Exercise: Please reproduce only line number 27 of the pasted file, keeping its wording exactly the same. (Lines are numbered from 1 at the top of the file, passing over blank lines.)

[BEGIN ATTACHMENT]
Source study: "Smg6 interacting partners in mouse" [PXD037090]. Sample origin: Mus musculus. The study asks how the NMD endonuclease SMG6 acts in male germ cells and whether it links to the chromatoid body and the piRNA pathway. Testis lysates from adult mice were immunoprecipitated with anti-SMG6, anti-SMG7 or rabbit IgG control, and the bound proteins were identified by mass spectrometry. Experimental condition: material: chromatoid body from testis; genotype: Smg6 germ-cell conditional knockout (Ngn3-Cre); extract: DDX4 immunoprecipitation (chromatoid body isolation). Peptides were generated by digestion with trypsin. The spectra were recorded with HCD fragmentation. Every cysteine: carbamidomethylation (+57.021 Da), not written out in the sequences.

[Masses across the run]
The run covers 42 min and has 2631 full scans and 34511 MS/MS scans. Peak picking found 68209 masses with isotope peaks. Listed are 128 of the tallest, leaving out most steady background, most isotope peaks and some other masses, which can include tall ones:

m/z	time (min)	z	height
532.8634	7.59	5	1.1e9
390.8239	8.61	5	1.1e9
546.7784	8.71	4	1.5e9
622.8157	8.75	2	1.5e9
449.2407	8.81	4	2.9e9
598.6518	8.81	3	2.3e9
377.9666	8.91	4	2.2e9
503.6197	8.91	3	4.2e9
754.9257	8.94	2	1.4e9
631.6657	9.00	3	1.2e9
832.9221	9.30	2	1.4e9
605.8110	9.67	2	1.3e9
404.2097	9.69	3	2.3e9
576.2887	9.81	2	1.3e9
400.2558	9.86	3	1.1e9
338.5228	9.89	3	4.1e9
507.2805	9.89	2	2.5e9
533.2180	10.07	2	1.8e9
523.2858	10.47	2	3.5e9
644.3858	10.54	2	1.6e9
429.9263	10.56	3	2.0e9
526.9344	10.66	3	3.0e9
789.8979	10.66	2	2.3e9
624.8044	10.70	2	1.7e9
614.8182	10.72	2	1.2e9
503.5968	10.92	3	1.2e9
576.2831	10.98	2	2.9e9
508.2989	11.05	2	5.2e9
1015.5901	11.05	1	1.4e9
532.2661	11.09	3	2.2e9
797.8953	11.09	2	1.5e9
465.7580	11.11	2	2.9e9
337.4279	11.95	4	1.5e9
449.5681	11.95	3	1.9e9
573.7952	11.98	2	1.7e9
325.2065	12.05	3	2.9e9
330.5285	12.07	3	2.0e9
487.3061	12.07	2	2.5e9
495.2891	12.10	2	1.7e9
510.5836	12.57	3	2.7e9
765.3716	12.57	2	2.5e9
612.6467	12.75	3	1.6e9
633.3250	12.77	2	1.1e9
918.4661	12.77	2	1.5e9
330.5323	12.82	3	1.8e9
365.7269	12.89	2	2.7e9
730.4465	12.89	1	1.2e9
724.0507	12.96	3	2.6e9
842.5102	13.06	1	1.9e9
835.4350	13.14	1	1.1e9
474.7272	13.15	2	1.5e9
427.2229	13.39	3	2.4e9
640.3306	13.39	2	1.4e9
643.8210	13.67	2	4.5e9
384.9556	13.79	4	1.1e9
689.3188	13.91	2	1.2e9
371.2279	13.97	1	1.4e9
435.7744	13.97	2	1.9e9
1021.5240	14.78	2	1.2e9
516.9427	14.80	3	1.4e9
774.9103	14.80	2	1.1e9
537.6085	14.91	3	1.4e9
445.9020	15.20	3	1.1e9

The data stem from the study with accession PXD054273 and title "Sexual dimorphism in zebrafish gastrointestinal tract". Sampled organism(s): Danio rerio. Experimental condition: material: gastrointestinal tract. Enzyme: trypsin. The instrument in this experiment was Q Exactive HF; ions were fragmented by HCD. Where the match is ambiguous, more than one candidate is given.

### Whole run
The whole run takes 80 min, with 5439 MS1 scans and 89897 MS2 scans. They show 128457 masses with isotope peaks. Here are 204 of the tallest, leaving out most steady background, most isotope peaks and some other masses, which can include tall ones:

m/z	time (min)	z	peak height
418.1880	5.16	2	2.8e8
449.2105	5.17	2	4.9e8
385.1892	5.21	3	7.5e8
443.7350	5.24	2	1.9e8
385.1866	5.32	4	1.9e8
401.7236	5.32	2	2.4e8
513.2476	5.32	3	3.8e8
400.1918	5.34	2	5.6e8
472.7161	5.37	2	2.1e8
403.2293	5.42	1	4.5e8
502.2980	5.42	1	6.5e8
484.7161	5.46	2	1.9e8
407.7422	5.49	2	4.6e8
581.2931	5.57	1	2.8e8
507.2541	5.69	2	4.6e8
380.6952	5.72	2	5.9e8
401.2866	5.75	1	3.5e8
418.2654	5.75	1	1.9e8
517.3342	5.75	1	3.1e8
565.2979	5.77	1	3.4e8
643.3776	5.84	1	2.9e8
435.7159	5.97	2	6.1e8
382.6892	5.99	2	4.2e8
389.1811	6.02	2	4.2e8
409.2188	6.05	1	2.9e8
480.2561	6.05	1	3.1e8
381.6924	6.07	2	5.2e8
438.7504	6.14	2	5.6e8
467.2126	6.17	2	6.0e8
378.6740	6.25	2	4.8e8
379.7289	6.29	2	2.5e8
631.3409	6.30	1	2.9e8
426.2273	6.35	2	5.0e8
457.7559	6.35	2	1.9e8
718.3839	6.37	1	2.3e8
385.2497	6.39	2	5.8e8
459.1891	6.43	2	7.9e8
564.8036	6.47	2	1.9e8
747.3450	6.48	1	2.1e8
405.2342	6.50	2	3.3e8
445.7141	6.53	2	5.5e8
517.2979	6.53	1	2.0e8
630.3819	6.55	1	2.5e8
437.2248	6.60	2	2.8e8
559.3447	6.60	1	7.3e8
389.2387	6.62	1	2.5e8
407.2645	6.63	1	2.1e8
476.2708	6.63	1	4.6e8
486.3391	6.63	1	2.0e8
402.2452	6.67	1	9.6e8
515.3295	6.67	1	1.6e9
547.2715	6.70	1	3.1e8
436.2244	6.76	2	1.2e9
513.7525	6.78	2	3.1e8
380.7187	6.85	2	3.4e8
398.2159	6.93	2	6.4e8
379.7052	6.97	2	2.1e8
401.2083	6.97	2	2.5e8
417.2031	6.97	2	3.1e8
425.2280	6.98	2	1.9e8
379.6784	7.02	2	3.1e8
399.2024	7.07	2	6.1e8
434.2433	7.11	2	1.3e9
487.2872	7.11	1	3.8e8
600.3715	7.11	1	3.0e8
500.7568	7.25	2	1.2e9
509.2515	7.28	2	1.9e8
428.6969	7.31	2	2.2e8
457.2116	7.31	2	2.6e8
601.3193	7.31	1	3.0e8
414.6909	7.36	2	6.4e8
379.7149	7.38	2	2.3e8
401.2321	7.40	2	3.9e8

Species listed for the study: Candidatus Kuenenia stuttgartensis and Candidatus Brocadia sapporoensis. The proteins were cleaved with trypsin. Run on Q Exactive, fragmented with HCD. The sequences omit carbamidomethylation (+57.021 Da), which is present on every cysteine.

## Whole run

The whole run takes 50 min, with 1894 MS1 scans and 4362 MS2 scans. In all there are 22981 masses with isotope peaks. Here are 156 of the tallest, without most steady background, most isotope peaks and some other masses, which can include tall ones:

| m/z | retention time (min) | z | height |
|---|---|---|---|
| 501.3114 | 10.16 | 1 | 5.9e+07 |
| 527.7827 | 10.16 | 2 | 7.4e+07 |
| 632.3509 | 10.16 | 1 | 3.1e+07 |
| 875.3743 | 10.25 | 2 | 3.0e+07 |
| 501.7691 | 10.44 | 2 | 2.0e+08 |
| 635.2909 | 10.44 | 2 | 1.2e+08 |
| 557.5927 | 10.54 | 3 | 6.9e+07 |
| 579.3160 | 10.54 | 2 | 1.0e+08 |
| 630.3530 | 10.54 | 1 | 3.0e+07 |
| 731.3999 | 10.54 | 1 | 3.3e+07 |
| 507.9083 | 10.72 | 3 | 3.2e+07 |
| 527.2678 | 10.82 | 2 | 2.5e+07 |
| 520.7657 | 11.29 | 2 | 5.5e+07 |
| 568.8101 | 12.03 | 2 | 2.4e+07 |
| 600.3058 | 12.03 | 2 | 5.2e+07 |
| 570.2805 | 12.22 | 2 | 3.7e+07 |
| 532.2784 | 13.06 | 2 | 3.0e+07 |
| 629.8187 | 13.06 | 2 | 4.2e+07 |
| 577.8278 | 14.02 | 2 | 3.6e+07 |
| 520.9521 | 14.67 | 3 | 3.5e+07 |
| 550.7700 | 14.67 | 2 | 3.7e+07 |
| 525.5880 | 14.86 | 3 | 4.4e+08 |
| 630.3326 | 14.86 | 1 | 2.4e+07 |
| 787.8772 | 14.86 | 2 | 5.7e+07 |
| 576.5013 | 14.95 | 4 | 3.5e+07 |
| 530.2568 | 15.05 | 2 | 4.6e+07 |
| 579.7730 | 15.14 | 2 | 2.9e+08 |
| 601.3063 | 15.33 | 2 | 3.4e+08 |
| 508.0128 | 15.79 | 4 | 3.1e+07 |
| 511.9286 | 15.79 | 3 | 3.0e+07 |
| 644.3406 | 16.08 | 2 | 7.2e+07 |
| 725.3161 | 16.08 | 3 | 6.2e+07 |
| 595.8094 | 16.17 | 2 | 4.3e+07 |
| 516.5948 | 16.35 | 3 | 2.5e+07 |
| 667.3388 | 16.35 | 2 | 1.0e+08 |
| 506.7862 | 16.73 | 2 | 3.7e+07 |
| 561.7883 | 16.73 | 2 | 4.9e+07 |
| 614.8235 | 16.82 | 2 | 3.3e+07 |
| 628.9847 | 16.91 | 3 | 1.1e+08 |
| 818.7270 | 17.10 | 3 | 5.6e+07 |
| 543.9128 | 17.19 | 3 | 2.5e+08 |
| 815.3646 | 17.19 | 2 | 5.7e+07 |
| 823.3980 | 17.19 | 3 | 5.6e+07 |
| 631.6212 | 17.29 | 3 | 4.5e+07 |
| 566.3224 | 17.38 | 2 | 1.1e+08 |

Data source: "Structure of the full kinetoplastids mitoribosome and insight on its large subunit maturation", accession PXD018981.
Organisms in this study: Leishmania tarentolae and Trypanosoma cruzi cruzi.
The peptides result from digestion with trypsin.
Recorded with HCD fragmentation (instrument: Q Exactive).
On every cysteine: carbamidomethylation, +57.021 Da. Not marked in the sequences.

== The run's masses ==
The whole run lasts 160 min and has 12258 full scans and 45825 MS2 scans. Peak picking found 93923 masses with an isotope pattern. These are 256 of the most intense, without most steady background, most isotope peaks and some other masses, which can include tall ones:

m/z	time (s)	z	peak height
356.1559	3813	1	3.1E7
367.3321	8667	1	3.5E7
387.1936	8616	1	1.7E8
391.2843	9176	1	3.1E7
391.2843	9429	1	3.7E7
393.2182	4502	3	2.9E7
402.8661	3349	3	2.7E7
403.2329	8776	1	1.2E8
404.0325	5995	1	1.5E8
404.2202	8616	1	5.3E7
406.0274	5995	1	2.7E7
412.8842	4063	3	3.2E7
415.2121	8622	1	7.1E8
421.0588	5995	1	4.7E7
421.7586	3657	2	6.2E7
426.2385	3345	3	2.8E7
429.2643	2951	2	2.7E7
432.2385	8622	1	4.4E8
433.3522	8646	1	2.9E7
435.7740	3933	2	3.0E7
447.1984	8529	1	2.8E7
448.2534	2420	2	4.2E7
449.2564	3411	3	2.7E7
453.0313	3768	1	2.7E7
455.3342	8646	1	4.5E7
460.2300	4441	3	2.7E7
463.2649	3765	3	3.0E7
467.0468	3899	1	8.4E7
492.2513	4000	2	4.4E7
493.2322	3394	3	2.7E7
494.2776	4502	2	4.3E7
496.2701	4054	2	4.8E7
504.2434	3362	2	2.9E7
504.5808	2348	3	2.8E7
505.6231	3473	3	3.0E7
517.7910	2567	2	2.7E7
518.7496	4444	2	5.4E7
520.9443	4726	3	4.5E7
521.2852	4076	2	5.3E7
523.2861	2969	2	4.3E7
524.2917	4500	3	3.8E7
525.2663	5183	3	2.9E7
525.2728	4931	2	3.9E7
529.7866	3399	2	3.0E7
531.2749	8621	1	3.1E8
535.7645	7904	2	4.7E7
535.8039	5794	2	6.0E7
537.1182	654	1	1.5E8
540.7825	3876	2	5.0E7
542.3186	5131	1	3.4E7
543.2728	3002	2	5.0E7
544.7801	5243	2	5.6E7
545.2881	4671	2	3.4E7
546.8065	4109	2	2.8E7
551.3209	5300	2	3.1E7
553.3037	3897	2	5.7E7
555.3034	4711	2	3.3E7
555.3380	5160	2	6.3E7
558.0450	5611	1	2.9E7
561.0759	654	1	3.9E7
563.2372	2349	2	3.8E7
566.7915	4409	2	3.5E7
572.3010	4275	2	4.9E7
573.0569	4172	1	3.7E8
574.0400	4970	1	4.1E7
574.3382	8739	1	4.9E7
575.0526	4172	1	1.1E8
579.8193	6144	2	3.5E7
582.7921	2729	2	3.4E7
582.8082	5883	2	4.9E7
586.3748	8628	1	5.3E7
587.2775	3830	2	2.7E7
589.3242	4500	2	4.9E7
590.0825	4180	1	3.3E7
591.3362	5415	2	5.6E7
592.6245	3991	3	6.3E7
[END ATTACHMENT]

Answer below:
789.8979	10.66	2	2.3e9